DEVELOPED BY : Don Henderson
   PURPOSE      : Determines the path for the current stored process. This macro is used to
                  generate a value for _program that is another stored process in the same
                  directory as the current stored process. Use of this macro avoids having
                  to hard code the path in the actual Stored Process.
 
                  The levels parameter allows you to specify how many levels up in the folder
                  hierarchy to go. The default is 0 which causes the return value to be the
                  current folder.
 
 |------------------------------------------------------------------------------------------|
 |  MAINTENANCE HISTORY                                                                     |
 |------------------------------------------------------------------------------------------|
 |  DATE    |     BY    | DESCRIPTION                                                       |
 |----------|-----------|-------------------------------------------------------------------|  
 | Dec 2006 |  Don H    | Initial Creation
 | Mar 2009 |  Don H    | Add option to go up a specified number of levels in the hierarchy
 |-----------------------------------------------------------------------------------------*/
 
 %global _metafolder;  /* new server created macro variable in 9.2 */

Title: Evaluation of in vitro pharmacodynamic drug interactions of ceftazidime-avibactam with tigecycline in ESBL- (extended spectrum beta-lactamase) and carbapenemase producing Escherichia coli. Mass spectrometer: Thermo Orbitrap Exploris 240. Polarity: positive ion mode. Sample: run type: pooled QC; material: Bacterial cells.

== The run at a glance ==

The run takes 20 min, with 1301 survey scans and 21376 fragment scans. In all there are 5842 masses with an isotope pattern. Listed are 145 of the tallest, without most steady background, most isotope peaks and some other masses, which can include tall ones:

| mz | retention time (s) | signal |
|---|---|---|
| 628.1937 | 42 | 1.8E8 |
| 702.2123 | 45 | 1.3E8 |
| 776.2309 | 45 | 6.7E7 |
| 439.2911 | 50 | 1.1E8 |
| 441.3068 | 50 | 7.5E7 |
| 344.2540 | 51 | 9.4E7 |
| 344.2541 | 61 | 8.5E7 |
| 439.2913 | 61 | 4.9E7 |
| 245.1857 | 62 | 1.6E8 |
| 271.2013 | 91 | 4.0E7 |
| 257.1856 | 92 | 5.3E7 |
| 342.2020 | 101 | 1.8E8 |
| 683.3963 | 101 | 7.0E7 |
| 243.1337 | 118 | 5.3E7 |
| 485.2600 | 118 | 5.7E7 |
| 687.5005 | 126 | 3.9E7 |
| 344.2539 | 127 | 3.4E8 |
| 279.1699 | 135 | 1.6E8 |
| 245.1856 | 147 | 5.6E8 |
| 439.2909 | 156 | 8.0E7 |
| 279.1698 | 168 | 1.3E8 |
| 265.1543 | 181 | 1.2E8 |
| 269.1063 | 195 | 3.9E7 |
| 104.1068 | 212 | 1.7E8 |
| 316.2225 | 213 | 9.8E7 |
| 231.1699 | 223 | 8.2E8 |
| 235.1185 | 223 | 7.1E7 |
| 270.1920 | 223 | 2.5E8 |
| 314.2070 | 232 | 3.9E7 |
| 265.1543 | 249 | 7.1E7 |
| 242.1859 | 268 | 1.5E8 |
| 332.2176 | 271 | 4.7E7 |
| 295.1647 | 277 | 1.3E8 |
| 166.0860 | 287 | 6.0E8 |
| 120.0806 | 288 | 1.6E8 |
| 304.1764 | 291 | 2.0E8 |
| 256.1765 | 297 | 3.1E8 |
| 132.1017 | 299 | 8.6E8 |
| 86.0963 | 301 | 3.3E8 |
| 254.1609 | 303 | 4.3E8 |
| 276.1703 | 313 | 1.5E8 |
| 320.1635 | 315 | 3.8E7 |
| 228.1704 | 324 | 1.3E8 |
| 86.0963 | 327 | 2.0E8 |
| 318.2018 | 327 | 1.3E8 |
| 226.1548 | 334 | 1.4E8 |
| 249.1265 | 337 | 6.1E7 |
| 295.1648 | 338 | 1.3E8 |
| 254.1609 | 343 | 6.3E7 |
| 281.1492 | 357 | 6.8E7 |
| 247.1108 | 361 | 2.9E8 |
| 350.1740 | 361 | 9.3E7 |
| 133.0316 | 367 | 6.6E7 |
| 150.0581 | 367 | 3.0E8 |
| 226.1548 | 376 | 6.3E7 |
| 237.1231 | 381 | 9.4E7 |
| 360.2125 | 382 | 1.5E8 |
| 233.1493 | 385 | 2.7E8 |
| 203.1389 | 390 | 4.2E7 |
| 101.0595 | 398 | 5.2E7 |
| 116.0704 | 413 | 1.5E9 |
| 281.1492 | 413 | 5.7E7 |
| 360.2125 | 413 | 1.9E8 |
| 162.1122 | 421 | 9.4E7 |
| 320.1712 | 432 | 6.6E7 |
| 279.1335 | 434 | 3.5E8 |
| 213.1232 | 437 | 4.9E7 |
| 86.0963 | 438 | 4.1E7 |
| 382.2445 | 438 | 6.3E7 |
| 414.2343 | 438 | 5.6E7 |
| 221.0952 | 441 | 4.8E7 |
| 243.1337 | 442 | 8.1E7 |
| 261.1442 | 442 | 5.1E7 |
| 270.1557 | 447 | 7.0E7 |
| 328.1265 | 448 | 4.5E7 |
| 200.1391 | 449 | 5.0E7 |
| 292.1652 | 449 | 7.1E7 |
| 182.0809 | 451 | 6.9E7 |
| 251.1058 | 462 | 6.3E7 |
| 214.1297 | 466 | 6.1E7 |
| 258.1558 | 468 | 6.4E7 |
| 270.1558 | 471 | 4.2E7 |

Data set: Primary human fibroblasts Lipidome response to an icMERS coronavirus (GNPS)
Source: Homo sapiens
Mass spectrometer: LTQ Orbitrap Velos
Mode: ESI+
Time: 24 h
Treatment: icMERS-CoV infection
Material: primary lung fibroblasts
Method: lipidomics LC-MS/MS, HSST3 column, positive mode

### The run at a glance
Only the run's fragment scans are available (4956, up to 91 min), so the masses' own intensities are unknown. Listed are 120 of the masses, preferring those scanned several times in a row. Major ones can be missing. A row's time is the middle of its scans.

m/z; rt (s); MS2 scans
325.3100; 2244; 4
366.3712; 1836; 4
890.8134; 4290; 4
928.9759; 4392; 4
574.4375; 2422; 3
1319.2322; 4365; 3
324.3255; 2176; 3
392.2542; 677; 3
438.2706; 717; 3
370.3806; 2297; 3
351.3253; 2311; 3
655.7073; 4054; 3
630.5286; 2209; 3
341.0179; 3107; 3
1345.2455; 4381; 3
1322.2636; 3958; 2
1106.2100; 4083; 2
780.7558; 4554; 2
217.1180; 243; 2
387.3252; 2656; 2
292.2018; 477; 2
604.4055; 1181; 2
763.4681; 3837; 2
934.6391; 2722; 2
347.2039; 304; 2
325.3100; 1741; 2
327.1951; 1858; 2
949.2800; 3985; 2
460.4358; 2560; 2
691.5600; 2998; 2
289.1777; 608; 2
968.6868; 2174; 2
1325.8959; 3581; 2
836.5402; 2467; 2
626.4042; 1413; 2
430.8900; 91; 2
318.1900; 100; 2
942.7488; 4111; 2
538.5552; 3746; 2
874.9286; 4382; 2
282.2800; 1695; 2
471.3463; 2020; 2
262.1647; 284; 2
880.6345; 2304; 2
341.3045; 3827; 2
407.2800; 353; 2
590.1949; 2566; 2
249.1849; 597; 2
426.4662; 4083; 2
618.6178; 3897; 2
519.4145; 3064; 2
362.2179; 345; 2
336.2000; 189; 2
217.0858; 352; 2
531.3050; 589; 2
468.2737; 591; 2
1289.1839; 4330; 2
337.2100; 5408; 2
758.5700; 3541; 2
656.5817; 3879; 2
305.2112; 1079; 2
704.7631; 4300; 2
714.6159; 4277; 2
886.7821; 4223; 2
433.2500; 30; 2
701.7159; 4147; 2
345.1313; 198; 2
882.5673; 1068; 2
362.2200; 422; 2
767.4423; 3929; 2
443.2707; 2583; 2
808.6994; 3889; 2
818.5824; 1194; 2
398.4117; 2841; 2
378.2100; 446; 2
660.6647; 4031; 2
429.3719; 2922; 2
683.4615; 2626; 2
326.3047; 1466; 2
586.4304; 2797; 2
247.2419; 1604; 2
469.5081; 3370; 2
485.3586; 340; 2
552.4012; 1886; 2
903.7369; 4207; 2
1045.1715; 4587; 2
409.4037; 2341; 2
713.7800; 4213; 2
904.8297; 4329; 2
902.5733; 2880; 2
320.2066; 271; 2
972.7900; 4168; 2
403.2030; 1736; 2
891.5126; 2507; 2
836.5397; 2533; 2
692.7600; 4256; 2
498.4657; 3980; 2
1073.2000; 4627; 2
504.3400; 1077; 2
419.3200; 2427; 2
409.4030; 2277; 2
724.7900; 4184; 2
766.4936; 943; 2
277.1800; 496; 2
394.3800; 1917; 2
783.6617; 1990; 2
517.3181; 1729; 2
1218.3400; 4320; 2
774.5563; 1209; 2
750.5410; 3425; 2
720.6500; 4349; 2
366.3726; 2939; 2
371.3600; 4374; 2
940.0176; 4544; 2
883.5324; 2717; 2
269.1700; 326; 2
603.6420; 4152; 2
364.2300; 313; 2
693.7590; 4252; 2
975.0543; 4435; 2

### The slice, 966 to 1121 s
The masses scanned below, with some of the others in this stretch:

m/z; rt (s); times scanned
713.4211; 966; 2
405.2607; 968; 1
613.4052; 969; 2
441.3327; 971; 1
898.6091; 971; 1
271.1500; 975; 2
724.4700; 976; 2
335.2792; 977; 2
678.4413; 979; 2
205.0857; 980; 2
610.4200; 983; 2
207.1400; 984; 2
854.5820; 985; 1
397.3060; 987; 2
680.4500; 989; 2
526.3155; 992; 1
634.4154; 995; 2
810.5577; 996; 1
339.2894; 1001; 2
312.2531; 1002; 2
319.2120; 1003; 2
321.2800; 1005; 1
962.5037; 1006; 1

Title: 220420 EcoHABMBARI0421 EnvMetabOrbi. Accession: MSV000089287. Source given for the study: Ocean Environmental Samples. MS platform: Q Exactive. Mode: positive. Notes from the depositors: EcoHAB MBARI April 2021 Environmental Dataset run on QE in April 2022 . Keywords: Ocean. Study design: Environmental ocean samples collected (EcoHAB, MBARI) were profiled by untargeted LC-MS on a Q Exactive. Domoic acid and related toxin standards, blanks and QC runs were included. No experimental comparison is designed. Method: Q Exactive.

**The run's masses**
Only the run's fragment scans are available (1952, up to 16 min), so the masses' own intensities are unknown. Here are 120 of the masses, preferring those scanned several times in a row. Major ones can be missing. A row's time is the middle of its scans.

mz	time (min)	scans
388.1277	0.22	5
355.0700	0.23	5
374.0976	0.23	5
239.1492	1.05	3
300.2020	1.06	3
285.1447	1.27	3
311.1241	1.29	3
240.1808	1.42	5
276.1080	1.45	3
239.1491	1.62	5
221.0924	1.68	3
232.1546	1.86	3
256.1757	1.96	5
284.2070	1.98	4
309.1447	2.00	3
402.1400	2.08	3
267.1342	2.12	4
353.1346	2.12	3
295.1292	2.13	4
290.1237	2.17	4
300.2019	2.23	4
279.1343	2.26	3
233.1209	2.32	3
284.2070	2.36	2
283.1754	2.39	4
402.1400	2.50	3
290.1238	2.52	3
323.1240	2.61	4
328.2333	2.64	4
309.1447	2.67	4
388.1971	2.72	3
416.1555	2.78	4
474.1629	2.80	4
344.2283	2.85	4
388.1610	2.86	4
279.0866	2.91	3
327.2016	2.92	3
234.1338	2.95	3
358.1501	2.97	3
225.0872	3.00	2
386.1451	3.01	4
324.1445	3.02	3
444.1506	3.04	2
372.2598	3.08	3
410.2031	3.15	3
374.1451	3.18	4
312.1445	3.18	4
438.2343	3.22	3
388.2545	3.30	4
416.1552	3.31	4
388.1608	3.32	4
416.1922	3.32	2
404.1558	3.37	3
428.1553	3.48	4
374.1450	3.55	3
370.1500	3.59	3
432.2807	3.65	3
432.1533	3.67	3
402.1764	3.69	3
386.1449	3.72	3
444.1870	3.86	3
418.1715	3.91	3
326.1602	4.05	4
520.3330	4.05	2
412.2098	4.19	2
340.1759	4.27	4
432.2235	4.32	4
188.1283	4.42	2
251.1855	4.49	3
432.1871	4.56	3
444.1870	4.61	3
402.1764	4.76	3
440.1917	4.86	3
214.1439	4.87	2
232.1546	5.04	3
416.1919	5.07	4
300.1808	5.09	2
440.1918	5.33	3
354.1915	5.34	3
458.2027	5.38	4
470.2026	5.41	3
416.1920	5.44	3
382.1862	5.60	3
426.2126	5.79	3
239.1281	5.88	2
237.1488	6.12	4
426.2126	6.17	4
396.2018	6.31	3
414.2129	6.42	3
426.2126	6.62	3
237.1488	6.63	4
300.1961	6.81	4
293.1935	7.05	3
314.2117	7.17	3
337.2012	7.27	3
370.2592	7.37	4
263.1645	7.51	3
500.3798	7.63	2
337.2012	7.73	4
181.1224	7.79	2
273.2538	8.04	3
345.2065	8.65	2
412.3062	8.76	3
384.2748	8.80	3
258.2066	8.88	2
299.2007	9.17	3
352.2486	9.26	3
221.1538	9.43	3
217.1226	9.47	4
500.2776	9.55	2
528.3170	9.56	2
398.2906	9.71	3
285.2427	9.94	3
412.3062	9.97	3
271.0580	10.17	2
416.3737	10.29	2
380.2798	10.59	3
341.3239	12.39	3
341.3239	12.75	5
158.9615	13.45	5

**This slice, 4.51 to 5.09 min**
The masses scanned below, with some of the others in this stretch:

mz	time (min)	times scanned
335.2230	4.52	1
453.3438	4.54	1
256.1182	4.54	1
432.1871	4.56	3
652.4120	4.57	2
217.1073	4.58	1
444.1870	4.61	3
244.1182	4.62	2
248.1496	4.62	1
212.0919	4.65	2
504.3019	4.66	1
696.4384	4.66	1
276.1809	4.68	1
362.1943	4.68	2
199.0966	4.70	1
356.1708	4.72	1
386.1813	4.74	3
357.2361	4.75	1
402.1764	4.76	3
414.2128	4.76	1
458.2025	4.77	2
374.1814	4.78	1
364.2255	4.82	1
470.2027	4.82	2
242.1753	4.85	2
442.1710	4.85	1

%global _program; /* ensure it exist */
 %local i storedProcessPath sepChar;
 
 %let sepChar = /;
 
 %if %length(%sysfunc(compress(&levels,%str(),d))) gt 0 %then
 %do;  /* non-numeric - use default */
    %put WARNING: Levels value, &levels, contains non-numerics. Default will be used.;
    %let levels = 0;
 %end; /* non-numeric - use default*/
 
 /* determine the current folder */
 %if %length(&_metafolder) gt 0 %then %let storedProcessPath = &_metafolder;
 %else %if %sysfunc(index(&_program,&sepChar)) = 0 %then %let storedProcessPath = &sepChar;
 %else %let storedProcessPath = %substr(&_program,1,%sysfunc(findc(&_program,&sepChar,-1024)));
 
 /* make sure the leading separator char is there */
 %if %qsubstr(%superq(storedProcessPath),1,1) ne %superq(sepChar) %then %let storedProcessPath = &sepChar&storedProcessPath;
 
 /* traverse the folder hierarchy the number of desired levels. Above code sets the current path */
 %let i = 1;
 
 %do %while(&i le &levels and %length(&storedProcessPath) gt 1); 
    /* strip off the trailing separator */
    %if &i ne 0 %then %let storedProcessPath = %substr(%superQ(storedProcessPath),1,%length(%superQ(storedProcessPath))-1);
    /* find the last separator character */
    %let storedProcessPath = %substr(%superQ(storedProcessPath),1,%sysfunc(findc(%superQ(storedProcessPath),&sepChar,-1024)));
    /* if at the top (i.e., Path is just the leading separator), force the loop to end */
    %if %superq(storedProcessPath) = %quote(&sepChar) %then %let i = &levels;
    %let i = %eval(&i + 1);
 %end;
 
 /* return the value */
 &storedProcessPath
 
%mend storedProcessPath;

Note that the macro source is included directly in this article instead of as a file that can be downloaded. This allows others to change and/or update the macro to improve it, while allowing anyone to access any prior version using the history tab at the top of this page.

Original macro source contributed by Henderson Consulting Services.

Assumptions

The operation of the storedProcessPath macro assumes that the values of the _METAFOLDER and _PROGRAM macro variables are valid.

The values of these macro variables can be altered in your SAS code (not a good practice, but possible), and if the values are not valid, the macro may fail.

For example, if you altered the value of _PROGRAM:

  • In version 9.1.3, the macro operates on that altered value,
  • In SAS®9.2, the macro operates on the value of _METAFOLDER.